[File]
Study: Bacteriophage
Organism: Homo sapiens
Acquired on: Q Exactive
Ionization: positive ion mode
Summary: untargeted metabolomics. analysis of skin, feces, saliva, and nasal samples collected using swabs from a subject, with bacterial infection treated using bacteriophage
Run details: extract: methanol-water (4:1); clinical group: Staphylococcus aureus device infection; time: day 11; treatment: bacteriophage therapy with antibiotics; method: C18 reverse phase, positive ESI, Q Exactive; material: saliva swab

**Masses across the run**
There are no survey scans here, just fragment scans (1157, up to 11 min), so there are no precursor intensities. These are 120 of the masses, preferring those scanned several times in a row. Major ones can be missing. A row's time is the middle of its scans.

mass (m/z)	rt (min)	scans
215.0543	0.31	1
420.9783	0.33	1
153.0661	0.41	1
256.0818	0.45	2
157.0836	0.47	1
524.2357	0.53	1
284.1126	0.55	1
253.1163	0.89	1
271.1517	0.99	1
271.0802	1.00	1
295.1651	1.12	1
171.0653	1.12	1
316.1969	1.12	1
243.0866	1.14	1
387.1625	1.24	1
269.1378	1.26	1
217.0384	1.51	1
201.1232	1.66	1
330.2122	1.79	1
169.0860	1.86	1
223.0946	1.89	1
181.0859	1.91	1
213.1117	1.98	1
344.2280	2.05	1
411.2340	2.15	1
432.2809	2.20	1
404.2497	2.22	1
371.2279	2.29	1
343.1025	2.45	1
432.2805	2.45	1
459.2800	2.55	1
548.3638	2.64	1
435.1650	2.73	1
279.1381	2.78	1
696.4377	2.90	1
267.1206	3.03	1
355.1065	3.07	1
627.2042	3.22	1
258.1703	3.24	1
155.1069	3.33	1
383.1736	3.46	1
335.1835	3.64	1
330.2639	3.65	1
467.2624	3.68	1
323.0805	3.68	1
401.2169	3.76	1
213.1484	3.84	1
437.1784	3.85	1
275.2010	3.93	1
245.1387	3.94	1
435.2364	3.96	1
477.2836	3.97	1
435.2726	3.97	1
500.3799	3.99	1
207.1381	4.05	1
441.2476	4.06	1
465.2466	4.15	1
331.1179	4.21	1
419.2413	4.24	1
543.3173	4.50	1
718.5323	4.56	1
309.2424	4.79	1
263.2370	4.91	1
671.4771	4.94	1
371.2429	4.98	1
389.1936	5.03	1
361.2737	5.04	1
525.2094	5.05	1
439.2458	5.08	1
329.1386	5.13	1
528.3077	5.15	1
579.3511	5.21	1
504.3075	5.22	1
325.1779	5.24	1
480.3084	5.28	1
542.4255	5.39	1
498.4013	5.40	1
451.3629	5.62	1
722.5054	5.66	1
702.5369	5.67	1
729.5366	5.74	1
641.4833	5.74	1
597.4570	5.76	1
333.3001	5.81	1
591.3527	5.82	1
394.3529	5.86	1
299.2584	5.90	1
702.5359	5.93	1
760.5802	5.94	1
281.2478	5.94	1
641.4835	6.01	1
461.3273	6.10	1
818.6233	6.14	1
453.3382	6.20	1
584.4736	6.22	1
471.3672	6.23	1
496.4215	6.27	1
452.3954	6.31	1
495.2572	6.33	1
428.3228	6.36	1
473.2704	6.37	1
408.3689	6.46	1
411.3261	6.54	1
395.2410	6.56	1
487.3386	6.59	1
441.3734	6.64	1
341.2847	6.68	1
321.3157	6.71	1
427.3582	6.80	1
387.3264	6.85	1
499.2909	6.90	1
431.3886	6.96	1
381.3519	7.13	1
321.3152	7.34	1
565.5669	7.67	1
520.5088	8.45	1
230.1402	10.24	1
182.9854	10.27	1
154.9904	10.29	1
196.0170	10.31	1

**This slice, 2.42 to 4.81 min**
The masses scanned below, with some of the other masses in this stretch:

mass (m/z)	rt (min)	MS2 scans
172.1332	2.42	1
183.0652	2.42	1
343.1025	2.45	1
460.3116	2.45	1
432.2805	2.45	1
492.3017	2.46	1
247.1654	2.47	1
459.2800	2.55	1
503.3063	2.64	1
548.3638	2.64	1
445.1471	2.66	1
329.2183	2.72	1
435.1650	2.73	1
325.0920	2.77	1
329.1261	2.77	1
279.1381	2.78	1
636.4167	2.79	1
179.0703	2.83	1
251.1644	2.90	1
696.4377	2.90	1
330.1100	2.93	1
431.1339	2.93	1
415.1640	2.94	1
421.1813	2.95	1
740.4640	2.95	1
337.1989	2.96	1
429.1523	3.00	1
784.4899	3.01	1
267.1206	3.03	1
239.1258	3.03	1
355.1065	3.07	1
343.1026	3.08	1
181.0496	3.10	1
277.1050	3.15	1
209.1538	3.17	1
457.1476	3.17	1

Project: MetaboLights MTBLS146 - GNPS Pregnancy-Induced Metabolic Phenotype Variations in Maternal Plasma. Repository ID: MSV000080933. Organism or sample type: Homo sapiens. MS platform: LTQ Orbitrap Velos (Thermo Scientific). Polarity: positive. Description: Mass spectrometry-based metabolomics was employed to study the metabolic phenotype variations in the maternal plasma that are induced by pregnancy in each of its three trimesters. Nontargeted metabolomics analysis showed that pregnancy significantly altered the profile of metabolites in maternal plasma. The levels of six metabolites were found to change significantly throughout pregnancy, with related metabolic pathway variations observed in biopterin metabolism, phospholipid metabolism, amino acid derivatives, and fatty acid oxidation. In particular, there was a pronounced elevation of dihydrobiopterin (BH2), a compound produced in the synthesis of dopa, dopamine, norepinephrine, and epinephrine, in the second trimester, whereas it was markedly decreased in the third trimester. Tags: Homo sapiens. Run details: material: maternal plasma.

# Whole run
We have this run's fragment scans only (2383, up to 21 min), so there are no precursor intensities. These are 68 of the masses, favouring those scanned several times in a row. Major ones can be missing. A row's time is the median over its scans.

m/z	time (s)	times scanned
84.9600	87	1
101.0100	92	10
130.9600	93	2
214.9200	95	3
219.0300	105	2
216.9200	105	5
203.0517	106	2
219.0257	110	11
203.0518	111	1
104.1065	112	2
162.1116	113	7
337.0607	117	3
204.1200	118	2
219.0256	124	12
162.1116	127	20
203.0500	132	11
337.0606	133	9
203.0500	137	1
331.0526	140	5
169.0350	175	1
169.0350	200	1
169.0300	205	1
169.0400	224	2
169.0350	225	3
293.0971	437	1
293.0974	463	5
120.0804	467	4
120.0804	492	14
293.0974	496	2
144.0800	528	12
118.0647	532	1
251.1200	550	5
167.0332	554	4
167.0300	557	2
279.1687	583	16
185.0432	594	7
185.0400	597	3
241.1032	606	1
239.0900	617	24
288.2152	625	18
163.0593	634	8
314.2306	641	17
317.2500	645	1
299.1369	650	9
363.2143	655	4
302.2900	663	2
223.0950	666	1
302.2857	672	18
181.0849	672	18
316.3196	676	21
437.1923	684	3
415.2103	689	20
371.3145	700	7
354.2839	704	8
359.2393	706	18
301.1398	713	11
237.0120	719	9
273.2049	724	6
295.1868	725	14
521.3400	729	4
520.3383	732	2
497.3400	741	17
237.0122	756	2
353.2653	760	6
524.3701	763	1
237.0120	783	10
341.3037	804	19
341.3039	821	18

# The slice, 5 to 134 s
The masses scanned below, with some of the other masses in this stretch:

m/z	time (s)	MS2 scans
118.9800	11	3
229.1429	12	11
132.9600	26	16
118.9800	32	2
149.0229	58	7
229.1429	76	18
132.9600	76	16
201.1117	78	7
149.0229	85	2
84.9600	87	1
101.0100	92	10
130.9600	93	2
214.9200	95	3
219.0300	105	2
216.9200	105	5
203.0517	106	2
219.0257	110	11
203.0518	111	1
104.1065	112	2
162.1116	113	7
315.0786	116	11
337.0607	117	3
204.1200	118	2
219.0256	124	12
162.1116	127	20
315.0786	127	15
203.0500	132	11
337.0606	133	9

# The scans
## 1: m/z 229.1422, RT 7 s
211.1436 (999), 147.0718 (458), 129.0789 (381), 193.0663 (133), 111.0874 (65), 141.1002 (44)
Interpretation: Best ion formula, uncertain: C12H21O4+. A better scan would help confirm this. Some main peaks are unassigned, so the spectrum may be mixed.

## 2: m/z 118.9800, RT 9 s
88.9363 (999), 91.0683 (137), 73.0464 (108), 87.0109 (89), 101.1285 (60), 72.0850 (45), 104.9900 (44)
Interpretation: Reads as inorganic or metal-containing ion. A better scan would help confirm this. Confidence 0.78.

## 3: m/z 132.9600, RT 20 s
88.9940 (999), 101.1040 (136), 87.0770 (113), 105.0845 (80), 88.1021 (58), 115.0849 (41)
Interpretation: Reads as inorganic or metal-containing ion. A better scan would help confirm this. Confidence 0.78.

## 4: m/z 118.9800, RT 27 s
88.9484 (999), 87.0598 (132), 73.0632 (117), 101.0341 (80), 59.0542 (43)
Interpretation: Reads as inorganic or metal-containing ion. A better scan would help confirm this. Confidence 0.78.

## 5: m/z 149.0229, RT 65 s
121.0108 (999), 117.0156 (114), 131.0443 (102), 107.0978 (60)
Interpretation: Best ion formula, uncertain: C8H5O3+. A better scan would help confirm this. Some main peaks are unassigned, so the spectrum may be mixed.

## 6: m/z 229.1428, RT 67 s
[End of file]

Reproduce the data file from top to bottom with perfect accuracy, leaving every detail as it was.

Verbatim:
Study: Bacteriophage
Organism: Homo sapiens
Acquired on: Q Exactive
Ionization: positive ion mode
Summary: untargeted metabolomics. analysis of skin, feces, saliva, and nasal samples collected using swabs from a subject, with bacterial infection treated using bacteriophage
Run details: extract: methanol-water (4:1); clinical group: Staphylococcus aureus device infection; time: day 11; treatment: bacteriophage therapy with antibiotics; method: C18 reverse phase, positive ESI, Q Exactive; material: saliva swab

**Masses across the run**
There are no survey scans here, just fragment scans (1157, up to 11 min), so there are no precursor intensities. These are 120 of the masses, preferring those scanned several times in a row. Major ones can be missing. A row's time is the middle of its scans.

mass (m/z)	rt (min)	scans
215.0543	0.31	1
420.9783	0.33	1
153.0661	0.41	1
256.0818	0.45	2
157.0836	0.47	1
524.2357	0.53	1
284.1126	0.55	1
253.1163	0.89	1
271.1517	0.99	1
271.0802	1.00	1
295.1651	1.12	1
171.0653	1.12	1
316.1969	1.12	1
243.0866	1.14	1
387.1625	1.24	1
269.1378	1.26	1
217.0384	1.51	1
201.1232	1.66	1
330.2122	1.79	1
169.0860	1.86	1
223.0946	1.89	1
181.0859	1.91	1
213.1117	1.98	1
344.2280	2.05	1
411.2340	2.15	1
432.2809	2.20	1
404.2497	2.22	1
371.2279	2.29	1
343.1025	2.45	1
432.2805	2.45	1
459.2800	2.55	1
548.3638	2.64	1
435.1650	2.73	1
279.1381	2.78	1
696.4377	2.90	1
267.1206	3.03	1
355.1065	3.07	1
627.2042	3.22	1
258.1703	3.24	1
155.1069	3.33	1
383.1736	3.46	1
335.1835	3.64	1
330.2639	3.65	1
467.2624	3.68	1
323.0805	3.68	1
401.2169	3.76	1
213.1484	3.84	1
437.1784	3.85	1
275.2010	3.93	1
245.1387	3.94	1
435.2364	3.96	1
477.2836	3.97	1
435.2726	3.97	1
500.3799	3.99	1
207.1381	4.05	1
441.2476	4.06	1
465.2466	4.15	1
331.1179	4.21	1
419.2413	4.24	1
543.3173	4.50	1
718.5323	4.56	1
309.2424	4.79	1
263.2370	4.91	1
671.4771	4.94	1
371.2429	4.98	1
389.1936	5.03	1
361.2737	5.04	1
525.2094	5.05	1
439.2458	5.08	1
329.1386	5.13	1
528.3077	5.15	1
579.3511	5.21	1
504.3075	5.22	1
325.1779	5.24	1
480.3084	5.28	1
542.4255	5.39	1
498.4013	5.40	1
451.3629	5.62	1
722.5054	5.66	1
702.5369	5.67	1
729.5366	5.74	1
641.4833	5.74	1
597.4570	5.76	1
333.3001	5.81	1
591.3527	5.82	1
394.3529	5.86	1
299.2584	5.90	1
702.5359	5.93	1
760.5802	5.94	1
281.2478	5.94	1
641.4835	6.01	1
461.3273	6.10	1
818.6233	6.14	1
453.3382	6.20	1
584.4736	6.22	1
471.3672	6.23	1
496.4215	6.27	1
452.3954	6.31	1
495.2572	6.33	1
428.3228	6.36	1
473.2704	6.37	1
408.3689	6.46	1
411.3261	6.54	1
395.2410	6.56	1
487.3386	6.59	1
441.3734	6.64	1
341.2847	6.68	1
321.3157	6.71	1
427.3582	6.80	1
387.3264	6.85	1
499.2909	6.90	1
431.3886	6.96	1
381.3519	7.13	1
321.3152	7.34	1
565.5669	7.67	1
520.5088	8.45	1
230.1402	10.24	1
182.9854	10.27	1
154.9904	10.29	1
196.0170	10.31	1

**This slice, 2.42 to 4.81 min**
The masses scanned below, with some of the other masses in this stretch:

mass (m/z)	rt (min)	MS2 scans
172.1332	2.42	1
183.0652	2.42	1
343.1025	2.45	1
460.3116	2.45	1
432.2805	2.45	1
492.3017	2.46	1
247.1654	2.47	1
459.2800	2.55	1
503.3063	2.64	1
548.3638	2.64	1
445.1471	2.66	1
329.2183	2.72	1
435.1650	2.73	1
325.0920	2.77	1
329.1261	2.77	1
279.1381	2.78	1
636.4167	2.79	1
179.0703	2.83	1
251.1644	2.90	1
696.4377	2.90	1
330.1100	2.93	1
431.1339	2.93	1
415.1640	2.94	1
421.1813	2.95	1
740.4640	2.95	1
337.1989	2.96	1
429.1523	3.00	1
784.4899	3.01	1
267.1206	3.03	1
239.1258	3.03	1
355.1065	3.07	1
343.1026	3.08	1
181.0496	3.10	1
277.1050	3.15	1
209.1538	3.17	1
457.1476	3.17	1

Project: MetaboLights MTBLS146 - GNPS Pregnancy-Induced Metabolic Phenotype Variations in Maternal Plasma. Repository ID: MSV000080933. Organism or sample type: Homo sapiens. MS platform: LTQ Orbitrap Velos (Thermo Scientific). Polarity: positive. Description: Mass spectrometry-based metabolomics was employed to study the metabolic phenotype variations in the maternal plasma that are induced by pregnancy in each of its three trimesters. Nontargeted metabolomics analysis showed that pregnancy significantly altered the profile of metabolites in maternal plasma. The levels of six metabolites were found to change significantly throughout pregnancy, with related metabolic pathway variations observed in biopterin metabolism, phospholipid metabolism, amino acid derivatives, and fatty acid oxidation. In particular, there was a pronounced elevation of dihydrobiopterin (BH2), a compound produced in the synthesis of dopa, dopamine, norepinephrine, and epinephrine, in the second trimester, whereas it was markedly decreased in the third trimester. Tags: Homo sapiens. Run details: material: maternal plasma.

# Whole run
We have this run's fragment scans only (2383, up to 21 min), so there are no precursor intensities. These are 68 of the masses, favouring those scanned several times in a row. Major ones can be missing. A row's time is the median over its scans.

m/z	time (s)	times scanned
84.9600	87	1
101.0100	92	10
130.9600	93	2
214.9200	95	3
219.0300	105	2
216.9200	105	5
203.0517	106	2
219.0257	110	11
203.0518	111	1
104.1065	112	2
162.1116	113	7
337.0607	117	3
204.1200	118	2
219.0256	124	12
162.1116	127	20
203.0500	132	11
337.0606	133	9
203.0500	137	1
331.0526	140	5
169.0350	175	1
169.0350	200	1
169.0300	205	1
169.0400	224	2
169.0350	225	3
293.0971	437	1
293.0974	463	5
120.0804	467	4
120.0804	492	14
293.0974	496	2
144.0800	528	12
118.0647	532	1
251.1200	550	5
167.0332	554	4
167.0300	557	2
279.1687	583	16
185.0432	594	7
185.0400	597	3
241.1032	606	1
239.0900	617	24
288.2152	625	18
163.0593	634	8
314.2306	641	17
317.2500	645	1
299.1369	650	9
363.2143	655	4
302.2900	663	2
223.0950	666	1
302.2857	672	18
181.0849	672	18
316.3196	676	21
437.1923	684	3
415.2103	689	20
371.3145	700	7
354.2839	704	8
359.2393	706	18
301.1398	713	11
237.0120	719	9
273.2049	724	6
295.1868	725	14
521.3400	729	4
520.3383	732	2
497.3400	741	17
237.0122	756	2
353.2653	760	6
524.3701	763	1
237.0120	783	10
341.3037	804	19
341.3039	821	18

# The slice, 5 to 134 s
The masses scanned below, with some of the other masses in this stretch:

m/z	time (s)	MS2 scans
118.9800	11	3
229.1429	12	11
132.9600	26	16
118.9800	32	2
149.0229	58	7
229.1429	76	18
132.9600	76	16
201.1117	78	7
149.0229	85	2
84.9600	87	1
101.0100	92	10
130.9600	93	2
214.9200	95	3
219.0300	105	2
216.9200	105	5
203.0517	106	2
219.0257	110	11
203.0518	111	1
104.1065	112	2
162.1116	113	7
315.0786	116	11
337.0607	117	3
204.1200	118	2
219.0256	124	12
162.1116	127	20
315.0786	127	15
203.0500	132	11
337.0606	133	9

# The scans
## 1: m/z 229.1422, RT 7 s
211.1436 (999), 147.0718 (458), 129.0789 (381), 193.0663 (133), 111.0874 (65), 141.1002 (44)
Interpretation: Best ion formula, uncertain: C12H21O4+. A better scan would help confirm this. Some main peaks are unassigned, so the spectrum may be mixed.

## 2: m/z 118.9800, RT 9 s
88.9363 (999), 91.0683 (137), 73.0464 (108), 87.0109 (89), 101.1285 (60), 72.0850 (45), 104.9900 (44)
Interpretation: Reads as inorganic or metal-containing ion. A better scan would help confirm this. Confidence 0.78.

## 3: m/z 132.9600, RT 20 s
88.9940 (999), 101.1040 (136), 87.0770 (113), 105.0845 (80), 88.1021 (58), 115.0849 (41)
Interpretation: Reads as inorganic or metal-containing ion. A better scan would help confirm this. Confidence 0.78.

## 4: m/z 118.9800, RT 27 s
88.9484 (999), 87.0598 (132), 73.0632 (117), 101.0341 (80), 59.0542 (43)
Interpretation: Reads as inorganic or metal-containing ion. A better scan would help confirm this. Confidence 0.78.

## 5: m/z 149.0229, RT 65 s
121.0108 (999), 117.0156 (114), 131.0443 (102), 107.0978 (60)
Interpretation: Best ion formula, uncertain: C8H5O3+. A better scan would help confirm this. Some main peaks are unassigned, so the spectrum may be mixed.

## 6: m/z 229.1428, RT 67 s